PAF BYU Data Acquisition (Stand Alone Operation)

Quick Start Instructions

The following is most conveniently done from a single Windows machine on the 'ad' network, using Remote Desktop if necessary.

Introduction

Figure 1 - Socket Connections. Dashed lines are transient connections.

This web page is a user's guide to the operation of the BYU CASPER data acquisition system for the NRAO phased array feed (PAF). This data acquisition system consists of the second-generation BYU 40-channel analog receiver, a CASPER 64-channel analog-to-digital converter, a ROACH I CASPER FPGA board, and a Linux host computer with RAID data storage. This system can record high-data-rate complex FFT output spectra or accumulated cross-product spectra from all input channel combinations. At the moment (Feb. 2013) this user interface software supports only the complex FFT recording mode.

The PAF system is designed for use on the GBT and includes the dipole array, cryogenic amplifiers, an L-band fiber optic RF signal transmission system, a frequency conversion and band-limiting analog receiver, and the digital data acquisition back-end. The dipole array, cryogenics and fiber-optic transmitters are in the PAF front-end box. Everything at the other end of optical fibers is in the Jansky Lab "tape room" adjacent to the GBT control room. The front-end box may be at the GBT prime focus, the focus of the 20-meter telescope, or the outdoor test building. There are optical fibers from each of these locations to the "tape room".

The PAF system may be run stand-alone, as when performing tests and calibration in the lab or outdoor test building, or as a GBT receiver/back-end in coordination with telescope control. Figure 1 shows Ethernet socket the connections between the software components of the PAF system. The dashed lines in Figure 1 represent socket messages used to setup the PAF system and initiate data acquisition. The socket messages are described in a separate document (to be attached here). The "BYU Rcvr GUI" is the graphical user interface for stand-alone control and shown in Figure 2. This software module is suplimented by GBT Monitor and Control when used on the telescope.
Figure 2 - GUI for stand-alone control

Two file types are produced by each data acquisition scan: a raw data file on the BYU DAQ system disk and a FITS file that contains all of the hardware setup parameters for that scan. Both data files will use the same date/time string, e.g. 2013_02_04_14:23:45, as the file name so that these two files can be associated for data analysis. The FITS file will be written in the Linux file system. Under GBT control this will always be in the directory /home/gbtdata/[prog name]/RcvrArray1_2/, where [prog name] is the name assigned to the test or observing program by the telescope schedule administrator plus an observing session serial number, e.g., AGBT08B_014_07. In stand-alone mode any accessable directory may be specified in the designated text window on the GUI screen.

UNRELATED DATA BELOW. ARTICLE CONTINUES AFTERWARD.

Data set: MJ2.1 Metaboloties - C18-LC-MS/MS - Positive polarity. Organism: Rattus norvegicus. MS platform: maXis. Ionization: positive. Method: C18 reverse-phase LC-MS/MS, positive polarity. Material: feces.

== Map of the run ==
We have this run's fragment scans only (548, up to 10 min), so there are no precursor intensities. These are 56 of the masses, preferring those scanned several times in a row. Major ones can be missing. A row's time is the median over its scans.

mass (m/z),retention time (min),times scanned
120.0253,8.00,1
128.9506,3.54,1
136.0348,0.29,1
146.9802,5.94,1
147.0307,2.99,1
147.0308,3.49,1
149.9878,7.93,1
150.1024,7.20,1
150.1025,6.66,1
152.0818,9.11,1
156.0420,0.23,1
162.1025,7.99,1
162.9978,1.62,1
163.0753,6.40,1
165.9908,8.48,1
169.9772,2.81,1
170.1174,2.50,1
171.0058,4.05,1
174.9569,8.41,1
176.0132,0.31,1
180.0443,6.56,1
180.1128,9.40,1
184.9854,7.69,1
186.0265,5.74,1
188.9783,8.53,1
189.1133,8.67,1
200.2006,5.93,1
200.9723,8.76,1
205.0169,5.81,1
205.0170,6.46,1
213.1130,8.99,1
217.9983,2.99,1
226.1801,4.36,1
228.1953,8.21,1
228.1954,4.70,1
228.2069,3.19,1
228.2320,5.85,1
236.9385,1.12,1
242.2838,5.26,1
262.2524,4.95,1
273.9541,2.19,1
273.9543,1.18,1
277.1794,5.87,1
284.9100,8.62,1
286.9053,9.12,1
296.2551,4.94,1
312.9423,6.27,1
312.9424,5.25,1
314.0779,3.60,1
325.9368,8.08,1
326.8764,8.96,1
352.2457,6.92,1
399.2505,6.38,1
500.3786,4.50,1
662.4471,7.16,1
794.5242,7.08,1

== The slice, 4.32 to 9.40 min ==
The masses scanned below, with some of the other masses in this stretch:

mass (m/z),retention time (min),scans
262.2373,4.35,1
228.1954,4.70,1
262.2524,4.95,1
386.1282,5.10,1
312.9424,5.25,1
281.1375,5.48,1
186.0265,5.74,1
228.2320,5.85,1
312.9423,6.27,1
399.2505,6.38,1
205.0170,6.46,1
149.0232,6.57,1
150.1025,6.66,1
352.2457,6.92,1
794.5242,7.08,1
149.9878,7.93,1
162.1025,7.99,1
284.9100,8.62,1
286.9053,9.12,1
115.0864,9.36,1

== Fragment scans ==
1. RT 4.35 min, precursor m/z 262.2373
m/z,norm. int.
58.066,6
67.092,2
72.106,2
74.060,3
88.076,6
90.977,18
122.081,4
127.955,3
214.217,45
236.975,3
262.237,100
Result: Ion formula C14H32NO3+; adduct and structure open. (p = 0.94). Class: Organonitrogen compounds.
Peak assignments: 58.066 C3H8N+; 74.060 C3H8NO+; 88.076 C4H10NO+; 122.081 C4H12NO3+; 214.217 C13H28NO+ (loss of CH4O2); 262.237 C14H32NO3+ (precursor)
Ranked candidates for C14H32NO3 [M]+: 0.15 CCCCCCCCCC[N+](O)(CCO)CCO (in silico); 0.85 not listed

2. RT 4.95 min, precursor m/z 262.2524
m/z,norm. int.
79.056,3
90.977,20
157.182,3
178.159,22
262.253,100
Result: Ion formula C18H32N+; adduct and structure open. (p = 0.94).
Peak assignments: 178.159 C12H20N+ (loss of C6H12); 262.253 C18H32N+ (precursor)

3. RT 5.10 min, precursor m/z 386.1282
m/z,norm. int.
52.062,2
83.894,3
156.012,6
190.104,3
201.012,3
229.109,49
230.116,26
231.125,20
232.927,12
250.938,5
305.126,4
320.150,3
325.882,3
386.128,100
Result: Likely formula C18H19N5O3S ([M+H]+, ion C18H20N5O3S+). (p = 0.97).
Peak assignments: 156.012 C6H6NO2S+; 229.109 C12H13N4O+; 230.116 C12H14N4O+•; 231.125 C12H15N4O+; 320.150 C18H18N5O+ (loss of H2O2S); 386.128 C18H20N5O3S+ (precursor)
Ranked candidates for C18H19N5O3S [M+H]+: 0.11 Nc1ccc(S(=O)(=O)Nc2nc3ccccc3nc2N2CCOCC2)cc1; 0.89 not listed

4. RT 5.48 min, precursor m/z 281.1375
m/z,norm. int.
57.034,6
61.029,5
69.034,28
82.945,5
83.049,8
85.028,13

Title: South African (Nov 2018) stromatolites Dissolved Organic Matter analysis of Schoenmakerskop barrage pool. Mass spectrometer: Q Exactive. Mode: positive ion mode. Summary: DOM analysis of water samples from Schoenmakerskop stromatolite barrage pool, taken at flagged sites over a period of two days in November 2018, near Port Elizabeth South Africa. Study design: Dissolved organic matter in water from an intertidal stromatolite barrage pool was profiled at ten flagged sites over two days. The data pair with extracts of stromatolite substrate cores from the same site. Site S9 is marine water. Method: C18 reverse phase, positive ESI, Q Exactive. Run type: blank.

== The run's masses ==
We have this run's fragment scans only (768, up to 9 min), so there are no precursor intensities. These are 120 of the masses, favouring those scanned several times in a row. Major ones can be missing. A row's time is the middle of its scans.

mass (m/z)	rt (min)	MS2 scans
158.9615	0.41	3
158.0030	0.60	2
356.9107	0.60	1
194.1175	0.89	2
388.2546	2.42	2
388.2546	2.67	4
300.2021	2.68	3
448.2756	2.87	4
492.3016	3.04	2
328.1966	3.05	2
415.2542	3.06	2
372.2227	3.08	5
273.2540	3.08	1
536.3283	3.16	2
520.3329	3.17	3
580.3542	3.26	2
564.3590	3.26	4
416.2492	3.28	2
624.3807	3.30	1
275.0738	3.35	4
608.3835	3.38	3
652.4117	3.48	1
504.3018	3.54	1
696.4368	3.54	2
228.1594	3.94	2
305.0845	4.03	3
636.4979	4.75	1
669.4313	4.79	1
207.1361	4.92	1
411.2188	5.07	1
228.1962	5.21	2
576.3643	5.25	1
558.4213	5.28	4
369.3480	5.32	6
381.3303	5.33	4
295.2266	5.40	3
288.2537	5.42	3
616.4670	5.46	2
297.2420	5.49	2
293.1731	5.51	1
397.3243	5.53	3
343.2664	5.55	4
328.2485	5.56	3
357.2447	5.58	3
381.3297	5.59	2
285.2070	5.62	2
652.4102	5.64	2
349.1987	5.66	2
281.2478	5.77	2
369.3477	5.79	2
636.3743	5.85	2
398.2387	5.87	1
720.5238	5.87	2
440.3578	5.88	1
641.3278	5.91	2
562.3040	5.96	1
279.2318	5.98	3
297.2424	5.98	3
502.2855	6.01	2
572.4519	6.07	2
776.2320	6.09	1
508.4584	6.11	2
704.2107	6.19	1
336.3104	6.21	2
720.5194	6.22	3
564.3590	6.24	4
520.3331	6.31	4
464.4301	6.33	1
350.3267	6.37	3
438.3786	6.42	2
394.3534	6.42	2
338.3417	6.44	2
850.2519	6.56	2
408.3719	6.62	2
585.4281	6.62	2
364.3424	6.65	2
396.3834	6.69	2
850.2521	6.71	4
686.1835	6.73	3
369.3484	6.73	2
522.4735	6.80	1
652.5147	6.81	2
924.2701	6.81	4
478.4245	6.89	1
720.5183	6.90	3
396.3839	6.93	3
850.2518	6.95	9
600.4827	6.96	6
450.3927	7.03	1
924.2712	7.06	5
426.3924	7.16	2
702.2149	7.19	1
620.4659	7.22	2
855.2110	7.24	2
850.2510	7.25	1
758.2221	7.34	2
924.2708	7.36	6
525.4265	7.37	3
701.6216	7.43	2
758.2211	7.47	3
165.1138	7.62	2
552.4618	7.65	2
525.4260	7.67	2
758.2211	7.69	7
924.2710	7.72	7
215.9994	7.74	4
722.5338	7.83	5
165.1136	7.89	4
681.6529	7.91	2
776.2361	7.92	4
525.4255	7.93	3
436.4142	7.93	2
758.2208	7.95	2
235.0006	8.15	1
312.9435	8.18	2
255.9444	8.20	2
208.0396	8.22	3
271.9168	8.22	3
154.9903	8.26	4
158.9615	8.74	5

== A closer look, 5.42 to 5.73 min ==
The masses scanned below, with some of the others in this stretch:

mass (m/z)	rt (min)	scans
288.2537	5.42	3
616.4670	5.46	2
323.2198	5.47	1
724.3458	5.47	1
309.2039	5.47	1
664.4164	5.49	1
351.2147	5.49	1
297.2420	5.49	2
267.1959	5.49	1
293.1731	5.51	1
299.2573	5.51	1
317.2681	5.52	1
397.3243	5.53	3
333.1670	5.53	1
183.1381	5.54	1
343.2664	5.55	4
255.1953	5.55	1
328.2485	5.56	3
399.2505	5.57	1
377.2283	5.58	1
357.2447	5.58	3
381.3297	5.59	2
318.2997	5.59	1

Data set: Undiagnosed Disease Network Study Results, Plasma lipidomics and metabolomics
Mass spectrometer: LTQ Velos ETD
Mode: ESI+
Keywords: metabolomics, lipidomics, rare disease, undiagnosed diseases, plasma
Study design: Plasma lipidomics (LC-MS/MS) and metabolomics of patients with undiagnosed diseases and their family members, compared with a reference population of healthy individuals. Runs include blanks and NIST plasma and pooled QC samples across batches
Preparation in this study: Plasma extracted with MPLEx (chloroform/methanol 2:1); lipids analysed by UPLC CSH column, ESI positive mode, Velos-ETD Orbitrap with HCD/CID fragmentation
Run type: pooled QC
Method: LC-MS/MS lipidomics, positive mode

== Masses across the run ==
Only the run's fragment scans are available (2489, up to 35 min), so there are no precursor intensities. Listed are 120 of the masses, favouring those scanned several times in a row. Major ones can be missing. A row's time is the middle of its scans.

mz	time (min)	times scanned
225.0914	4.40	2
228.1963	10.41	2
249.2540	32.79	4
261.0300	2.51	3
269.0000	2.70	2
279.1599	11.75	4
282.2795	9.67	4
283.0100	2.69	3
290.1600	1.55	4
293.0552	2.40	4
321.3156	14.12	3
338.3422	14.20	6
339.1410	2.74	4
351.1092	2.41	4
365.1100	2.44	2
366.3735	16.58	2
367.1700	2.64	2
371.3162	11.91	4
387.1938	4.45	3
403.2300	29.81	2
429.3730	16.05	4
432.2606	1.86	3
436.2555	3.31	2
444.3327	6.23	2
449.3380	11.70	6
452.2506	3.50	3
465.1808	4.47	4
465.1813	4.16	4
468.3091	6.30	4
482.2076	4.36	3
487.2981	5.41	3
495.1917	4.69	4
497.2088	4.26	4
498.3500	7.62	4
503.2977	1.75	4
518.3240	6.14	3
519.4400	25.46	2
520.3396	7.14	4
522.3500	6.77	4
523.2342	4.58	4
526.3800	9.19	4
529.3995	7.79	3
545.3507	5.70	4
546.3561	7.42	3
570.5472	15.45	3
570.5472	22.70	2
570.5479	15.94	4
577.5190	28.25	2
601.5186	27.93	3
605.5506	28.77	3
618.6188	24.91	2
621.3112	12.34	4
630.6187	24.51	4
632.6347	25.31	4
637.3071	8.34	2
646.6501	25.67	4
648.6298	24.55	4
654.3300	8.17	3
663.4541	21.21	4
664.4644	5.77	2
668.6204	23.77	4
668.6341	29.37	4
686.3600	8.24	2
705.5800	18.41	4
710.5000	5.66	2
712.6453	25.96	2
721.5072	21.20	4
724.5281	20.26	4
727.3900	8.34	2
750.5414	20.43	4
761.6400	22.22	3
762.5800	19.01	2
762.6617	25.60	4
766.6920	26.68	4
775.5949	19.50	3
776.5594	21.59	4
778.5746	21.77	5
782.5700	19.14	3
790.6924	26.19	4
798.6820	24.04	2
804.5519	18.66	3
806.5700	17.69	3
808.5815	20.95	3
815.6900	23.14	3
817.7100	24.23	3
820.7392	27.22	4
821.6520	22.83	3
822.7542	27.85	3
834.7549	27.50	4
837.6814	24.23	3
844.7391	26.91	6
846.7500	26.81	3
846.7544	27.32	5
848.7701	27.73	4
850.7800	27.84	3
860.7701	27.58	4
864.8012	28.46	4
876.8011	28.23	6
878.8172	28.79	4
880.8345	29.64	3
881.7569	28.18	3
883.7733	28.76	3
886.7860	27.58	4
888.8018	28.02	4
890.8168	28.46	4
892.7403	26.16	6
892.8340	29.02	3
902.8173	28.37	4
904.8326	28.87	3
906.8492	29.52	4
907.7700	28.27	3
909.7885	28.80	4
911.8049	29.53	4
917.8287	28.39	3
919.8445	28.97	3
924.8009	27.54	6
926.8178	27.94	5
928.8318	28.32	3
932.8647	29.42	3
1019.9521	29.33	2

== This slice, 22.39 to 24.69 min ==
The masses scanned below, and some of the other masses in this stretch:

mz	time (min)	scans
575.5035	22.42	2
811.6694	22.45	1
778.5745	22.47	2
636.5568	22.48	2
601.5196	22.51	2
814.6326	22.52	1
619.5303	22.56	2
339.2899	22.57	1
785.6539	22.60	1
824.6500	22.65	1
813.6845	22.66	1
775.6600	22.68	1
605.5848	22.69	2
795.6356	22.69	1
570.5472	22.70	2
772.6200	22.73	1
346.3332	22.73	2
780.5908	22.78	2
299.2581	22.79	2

Socket Servers

The socket servers each open the receive end of a socket and watch for connections and messages. A server must be opened before any messages are sent to it, but it may be left running for as long as the login to the machine is active. Each server is addressed by message senders by its network address and a unique port number assigned by the code writer. Hence, a message sender must know which machine a server is running on. The network address and port number are specified near the top of each code file, both sender and server. The "Quick Start" instructions at the top of this web page reflects the current state of the code and the machines it runs on.

Server for BYU DAQ System

As shown in Figure 1, the "BYUServerGBT" server, whose code file is BYUserverGBT.py, accepts messages from the stand-alone GUI manager or GBT Control system and passes them to the computer that hosts the BYU DAQ system. The DAQ setup parameters are also passed to the FITS file server so that they can be archived in the receiver FITS file associated with every scan

Server for GPIB Instruments

The GPIB server translates socket messages into GPIB instructions for the signal generators that act as local oscillators, ADC clock, and phase monitor tone burst. These instruments are connected to the host PC, "papillon", with a USB to GPIB adapter cable. Typically, the instruments are set once at the beginning of an observing run. The default values set when the server is started should be the correct values for the PAF receivers and data acqusition system. The user only needs to change the sky frequency to the required value.

Server for FITS Writer

The FITS server collates setup information from the GPIB and ADC servers, assembles it into FITS format, and writes this into a new FITS file at the beginning of each data acquisition scan. The FITS file will be written in the Linux file system so this server must run on a Linux machine. Under GBT control this will always be in the directory /home/gbtdata/[prog name]/RcvrArray1_2/. In stand-alone mode any accessable directory may be specified in the designated text window on the GUI screen.